Syria continues to be gutted, physically and psychologically, every day. Her people are terrorised and killed, infrastructure is decimated, and historical monuments are razed with astonishing levels of brutality.
Syrian armed forces attack the opposition forces with aircraft, tanks, mortars, artillery, and air bombing. The armed opposition defends its ground with stolen Syrian army tanks, surface to air missiles, and heavy artillery funded by foreign governments and individuals.
A new National Coalition for the Syrian Revolutionary and Opposition Forces was established in Doha on 11 November 2012. The Secretariat General of the 57-state member Organisation of Islamic Cooperation urged it to “respond to the legitimate aspirations of the Syrian people … preserving the unity, security and stability of Syria.”
But the pressing questions are: will the new opposition coalition be a legitimate representative of the Syrian people? And, are the aspirations of the Syrian National Coalition and the Syrian people at present mutually exclusive?
The Free Syria Army, the revolutionary militant arm of the Syrian National Coalition, has safe haven and supply lines in Turkey, is funded by Qatar and Sunni Arab oil-rich States. It is supported with surveillance, reconnaissance, training, protective equipment, and sustenance by the USA, Britain, France, and Germany, and according to the Council on Foreign Relations, by al Qaeda.
The Free Syria Army forms the core of the armed opposition. But the majority of armed militants in Syria who call themselves “Free Army” in fact comprise Islamist brigades, mercenaries, criminal opportunists, and al Qaeda. Syrians’ appetite for revolution is tempered by their ascendance.
Medecins Sans Frontieres co-founder, Jacques Beres, reports at least half of Free Syria Army fighters he treated in Aleppo in August were not Syrian, and were driven by the establishment of an Islamic state ruled by Sharia law.
The Muslim Brotherhood is central to the establishment and durability of both the Syrian National Coalition and the Free Syria Army. A Sunni political movement historically antagonist towards secular nationalist government, the Muslim Brotherhood is now amenable to secular forms of government and instead staunchly opposes Shiism. The Brotherhood characterise Shias as apostates, a crime under Islam, who are thereby unworthy to govern a majority Muslim country.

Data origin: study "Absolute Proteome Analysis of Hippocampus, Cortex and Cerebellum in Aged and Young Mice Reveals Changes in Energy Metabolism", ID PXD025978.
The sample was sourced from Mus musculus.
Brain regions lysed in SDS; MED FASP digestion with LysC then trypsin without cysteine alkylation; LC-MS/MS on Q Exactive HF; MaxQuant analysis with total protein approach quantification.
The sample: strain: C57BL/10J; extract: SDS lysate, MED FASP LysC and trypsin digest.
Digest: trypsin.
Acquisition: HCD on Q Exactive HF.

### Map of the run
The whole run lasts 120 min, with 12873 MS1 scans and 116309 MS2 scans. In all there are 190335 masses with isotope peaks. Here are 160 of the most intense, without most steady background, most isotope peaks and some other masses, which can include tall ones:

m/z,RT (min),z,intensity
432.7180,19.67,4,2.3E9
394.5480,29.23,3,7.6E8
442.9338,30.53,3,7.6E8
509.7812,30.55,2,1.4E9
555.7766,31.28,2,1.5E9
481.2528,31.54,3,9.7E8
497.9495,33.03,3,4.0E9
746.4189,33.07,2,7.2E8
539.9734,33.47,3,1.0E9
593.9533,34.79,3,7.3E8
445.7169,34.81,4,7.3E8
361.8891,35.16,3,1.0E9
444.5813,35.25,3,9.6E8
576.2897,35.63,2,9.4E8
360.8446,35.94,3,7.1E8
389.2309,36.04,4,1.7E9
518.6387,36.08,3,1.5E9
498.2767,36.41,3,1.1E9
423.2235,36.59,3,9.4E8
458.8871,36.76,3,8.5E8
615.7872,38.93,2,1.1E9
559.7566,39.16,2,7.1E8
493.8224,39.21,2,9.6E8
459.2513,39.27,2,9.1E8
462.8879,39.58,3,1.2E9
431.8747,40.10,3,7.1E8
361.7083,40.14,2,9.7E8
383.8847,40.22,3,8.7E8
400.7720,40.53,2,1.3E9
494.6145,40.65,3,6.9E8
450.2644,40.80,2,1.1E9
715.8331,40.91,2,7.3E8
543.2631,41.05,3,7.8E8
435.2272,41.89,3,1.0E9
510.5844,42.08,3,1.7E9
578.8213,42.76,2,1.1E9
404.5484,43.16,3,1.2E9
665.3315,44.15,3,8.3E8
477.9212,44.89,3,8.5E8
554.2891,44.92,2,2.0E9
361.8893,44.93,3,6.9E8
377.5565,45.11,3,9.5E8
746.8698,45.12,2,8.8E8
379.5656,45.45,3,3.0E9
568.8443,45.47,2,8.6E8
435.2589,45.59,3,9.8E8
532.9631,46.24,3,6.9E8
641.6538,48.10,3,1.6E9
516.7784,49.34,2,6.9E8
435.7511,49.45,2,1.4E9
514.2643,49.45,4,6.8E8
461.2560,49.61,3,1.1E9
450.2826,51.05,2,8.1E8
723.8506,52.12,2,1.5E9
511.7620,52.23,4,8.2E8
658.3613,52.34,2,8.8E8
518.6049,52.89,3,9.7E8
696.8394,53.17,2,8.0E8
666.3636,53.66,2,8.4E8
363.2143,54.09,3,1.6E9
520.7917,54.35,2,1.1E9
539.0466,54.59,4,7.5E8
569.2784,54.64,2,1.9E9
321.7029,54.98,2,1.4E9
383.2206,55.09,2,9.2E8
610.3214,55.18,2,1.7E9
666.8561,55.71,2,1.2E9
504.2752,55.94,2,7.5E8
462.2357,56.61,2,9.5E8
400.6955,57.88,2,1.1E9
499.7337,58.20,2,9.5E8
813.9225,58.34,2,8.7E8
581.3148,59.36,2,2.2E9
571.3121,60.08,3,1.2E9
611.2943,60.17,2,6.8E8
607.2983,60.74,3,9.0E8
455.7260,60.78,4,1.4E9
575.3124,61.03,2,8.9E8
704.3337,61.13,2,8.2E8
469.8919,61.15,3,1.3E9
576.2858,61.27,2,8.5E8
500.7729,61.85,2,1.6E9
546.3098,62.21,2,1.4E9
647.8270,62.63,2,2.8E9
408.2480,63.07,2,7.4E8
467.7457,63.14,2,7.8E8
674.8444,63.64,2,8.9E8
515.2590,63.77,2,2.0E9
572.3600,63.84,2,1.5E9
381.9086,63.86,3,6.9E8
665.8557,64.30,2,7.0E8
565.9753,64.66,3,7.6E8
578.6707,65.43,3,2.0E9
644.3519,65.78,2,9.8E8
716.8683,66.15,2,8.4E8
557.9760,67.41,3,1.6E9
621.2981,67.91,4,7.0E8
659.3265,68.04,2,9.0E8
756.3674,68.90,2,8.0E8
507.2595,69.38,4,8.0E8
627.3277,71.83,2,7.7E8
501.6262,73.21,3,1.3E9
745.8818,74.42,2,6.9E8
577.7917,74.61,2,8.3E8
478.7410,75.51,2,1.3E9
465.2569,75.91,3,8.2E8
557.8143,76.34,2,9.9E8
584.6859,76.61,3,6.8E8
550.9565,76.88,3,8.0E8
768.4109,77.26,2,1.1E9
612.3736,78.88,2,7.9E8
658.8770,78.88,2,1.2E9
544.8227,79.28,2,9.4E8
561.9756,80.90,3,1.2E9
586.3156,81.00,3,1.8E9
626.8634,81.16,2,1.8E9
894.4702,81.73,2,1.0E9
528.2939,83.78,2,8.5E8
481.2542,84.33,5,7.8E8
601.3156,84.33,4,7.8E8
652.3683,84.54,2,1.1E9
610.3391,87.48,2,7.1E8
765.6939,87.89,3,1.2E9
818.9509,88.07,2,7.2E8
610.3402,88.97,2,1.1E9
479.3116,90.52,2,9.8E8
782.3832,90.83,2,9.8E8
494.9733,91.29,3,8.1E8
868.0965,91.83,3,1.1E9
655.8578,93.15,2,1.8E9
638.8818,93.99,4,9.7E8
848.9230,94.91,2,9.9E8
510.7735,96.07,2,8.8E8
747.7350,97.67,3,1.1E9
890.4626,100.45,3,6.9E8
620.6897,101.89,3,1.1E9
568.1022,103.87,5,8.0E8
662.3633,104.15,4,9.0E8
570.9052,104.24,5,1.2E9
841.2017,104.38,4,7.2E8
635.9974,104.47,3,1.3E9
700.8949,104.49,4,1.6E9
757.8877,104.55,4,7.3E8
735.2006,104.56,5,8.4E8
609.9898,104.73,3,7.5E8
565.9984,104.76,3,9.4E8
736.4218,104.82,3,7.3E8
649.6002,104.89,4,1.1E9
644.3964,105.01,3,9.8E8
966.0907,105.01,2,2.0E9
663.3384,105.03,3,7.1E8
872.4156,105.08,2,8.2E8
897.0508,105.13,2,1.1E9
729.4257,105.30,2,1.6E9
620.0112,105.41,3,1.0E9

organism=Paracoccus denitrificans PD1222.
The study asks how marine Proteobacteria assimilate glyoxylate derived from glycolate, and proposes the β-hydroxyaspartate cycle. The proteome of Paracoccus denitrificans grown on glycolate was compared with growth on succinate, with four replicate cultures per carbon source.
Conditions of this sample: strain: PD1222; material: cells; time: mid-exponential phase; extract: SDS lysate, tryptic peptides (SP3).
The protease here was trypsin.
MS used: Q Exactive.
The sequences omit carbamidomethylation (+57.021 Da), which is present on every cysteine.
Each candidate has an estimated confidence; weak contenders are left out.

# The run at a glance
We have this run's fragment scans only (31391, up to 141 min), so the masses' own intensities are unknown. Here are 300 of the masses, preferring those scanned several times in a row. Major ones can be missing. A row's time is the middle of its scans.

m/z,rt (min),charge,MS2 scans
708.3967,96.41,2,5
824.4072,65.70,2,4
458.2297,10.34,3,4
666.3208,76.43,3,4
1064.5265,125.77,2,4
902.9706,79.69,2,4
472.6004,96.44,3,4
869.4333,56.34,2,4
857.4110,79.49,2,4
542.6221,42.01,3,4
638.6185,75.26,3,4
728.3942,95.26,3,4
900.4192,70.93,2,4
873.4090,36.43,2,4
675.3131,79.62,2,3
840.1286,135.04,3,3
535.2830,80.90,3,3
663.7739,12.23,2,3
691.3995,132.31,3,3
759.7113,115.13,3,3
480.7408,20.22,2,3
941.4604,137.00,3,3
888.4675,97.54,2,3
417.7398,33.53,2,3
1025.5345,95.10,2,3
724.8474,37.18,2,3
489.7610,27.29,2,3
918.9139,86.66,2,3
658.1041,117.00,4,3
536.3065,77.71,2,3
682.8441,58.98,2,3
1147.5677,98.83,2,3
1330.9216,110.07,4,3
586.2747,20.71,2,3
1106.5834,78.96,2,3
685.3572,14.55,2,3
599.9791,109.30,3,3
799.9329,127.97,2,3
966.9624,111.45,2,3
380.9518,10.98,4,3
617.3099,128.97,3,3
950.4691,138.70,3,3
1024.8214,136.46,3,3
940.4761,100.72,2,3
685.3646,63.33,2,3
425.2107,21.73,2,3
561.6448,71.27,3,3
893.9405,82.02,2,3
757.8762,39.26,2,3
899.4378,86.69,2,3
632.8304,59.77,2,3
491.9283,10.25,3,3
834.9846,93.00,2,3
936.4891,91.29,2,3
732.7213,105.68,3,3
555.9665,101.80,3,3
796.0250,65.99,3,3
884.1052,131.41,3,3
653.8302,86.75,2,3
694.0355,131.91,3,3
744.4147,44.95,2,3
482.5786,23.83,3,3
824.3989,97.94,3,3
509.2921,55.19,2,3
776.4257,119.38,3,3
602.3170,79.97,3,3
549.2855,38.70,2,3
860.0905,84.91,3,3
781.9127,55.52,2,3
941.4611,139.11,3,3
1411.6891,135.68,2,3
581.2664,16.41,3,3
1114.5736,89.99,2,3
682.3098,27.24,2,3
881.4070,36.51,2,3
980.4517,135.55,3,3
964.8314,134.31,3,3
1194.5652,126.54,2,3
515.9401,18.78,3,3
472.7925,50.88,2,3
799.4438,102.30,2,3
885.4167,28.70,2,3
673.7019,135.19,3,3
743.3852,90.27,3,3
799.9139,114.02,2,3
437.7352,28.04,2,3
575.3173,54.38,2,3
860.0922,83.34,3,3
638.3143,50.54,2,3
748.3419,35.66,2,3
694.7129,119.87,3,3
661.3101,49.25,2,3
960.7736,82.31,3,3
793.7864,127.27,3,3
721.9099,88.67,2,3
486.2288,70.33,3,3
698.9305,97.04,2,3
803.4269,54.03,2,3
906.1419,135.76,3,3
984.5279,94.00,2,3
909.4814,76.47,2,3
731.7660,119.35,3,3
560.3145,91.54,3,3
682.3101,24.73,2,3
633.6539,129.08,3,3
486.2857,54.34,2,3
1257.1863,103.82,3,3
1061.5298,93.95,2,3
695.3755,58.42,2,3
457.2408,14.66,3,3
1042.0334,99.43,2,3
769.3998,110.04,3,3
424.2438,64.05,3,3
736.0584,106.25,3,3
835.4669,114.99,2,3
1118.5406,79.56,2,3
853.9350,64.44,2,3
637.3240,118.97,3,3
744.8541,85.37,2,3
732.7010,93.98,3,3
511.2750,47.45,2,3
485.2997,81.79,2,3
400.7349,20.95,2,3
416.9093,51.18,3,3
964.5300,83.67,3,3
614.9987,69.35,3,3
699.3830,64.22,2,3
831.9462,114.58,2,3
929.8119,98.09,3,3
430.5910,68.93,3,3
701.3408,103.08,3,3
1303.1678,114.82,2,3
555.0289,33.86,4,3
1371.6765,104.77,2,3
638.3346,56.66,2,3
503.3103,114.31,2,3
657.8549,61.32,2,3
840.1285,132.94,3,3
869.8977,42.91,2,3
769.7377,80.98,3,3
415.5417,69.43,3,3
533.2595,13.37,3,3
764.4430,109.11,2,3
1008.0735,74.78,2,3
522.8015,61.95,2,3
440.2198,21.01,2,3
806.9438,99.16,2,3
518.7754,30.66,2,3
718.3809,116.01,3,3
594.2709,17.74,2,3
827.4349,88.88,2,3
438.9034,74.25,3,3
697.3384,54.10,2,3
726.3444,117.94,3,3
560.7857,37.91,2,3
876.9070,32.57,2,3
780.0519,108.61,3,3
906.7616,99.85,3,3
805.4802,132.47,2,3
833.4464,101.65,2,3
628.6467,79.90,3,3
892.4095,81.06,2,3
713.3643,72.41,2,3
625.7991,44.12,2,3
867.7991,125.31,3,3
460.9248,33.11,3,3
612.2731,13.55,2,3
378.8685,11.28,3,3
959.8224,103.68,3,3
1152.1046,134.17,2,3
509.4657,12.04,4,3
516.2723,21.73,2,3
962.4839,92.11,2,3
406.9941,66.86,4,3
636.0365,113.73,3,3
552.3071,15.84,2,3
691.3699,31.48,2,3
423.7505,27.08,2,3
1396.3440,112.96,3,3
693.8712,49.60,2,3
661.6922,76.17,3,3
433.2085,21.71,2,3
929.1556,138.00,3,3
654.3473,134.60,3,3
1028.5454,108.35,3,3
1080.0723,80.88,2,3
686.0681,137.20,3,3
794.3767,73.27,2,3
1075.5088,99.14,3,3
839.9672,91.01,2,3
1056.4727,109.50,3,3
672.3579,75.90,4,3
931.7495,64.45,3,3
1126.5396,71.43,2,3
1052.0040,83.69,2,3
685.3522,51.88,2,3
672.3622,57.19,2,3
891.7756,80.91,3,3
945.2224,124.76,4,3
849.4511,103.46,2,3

The Free Syria Army has destroyed and harassed state media, and the Arab League has blocked state-run Syrian channels from satellites for inflammatory broadcasts. Meanwhile, the opposition broadcasts 24-hour propaganda glorifying martyrdom towards the downfall of the government. Europe has followed suit in blocking Syrian state media.
Ownership of the Syria “story” is critical when the stakes are so high. Syria is the game board on which players contest ideologies, but also whose oil and gas pipelines will traverse the country to the Mediterranean ports.
The sweeping trend of secular, democratic aspirations in the region thus makes the revamp of the Syria National Council into the Syria National Coalition with former Syrian Communist George Sabra, and former Imam, Sheikh Ahmed Moaz al-Khatib, at the helm a great improvement in PR for Gulf Arab and Western allied players.
But the immediate calls by nominal Christian Sabra and “moderate” al-Khatib, based in Cairo under Muslim Brotherhood care, for an increase in arms and an escalation in fighting, offer little promise for the “unity, security and stability” of their ravaged country.
Alternatively, the Mussalaha (reconciliation) movement is providing a framework for civilian and religious leaders of all persuasions in Syria to achieve small resolutions in local conflicts and impasses. This ought to give pause to the prevailing belief that more force with more fighting will achieve best results.
The Syrian government has appointed a new Minister of State for National Reconciliation Affairs, Ali Haidar, who is mandated to bring all parties together with assurances of blanket general amnesty. The government insists that the best solution for Syria will not be found through weapons, through one side defeating the other, or through excluding the option for genuine negotiation of a peaceful political reform process.
The Australian government continues to side with non-Syrian powers who arm insurgents in Syria, and Foreign Minister Bob Carr denies knowledge of Islamist Al Qaeda fighters in Syria, going further to propose assassination as part of a political solution. But surely the new Syrian coalition’s first duty is to end the hardship, not prolong it.
Sabra and al-Khatib uniquely have been given the opportunity to give power back to the Syrian people – free from fear and force. With their strong political activist pedigrees in their home country, they can leverage support for the new coalition as legitimate interlocutors within Syria, rather than from outside. From that position they could gain an effective ceasefire, and lobby the disparate opposition movements in Syria to embrace full and unbiased participation in preparations for a new democratic government.
If this is not the intention of the new-look Syrian National Coalition it will be rejected by the government, by minorities, and by much of the Sunni population. If it is the intention, then it will have to work hard to convince those fighting for control of Syria irrespective of the will of the Syrian people.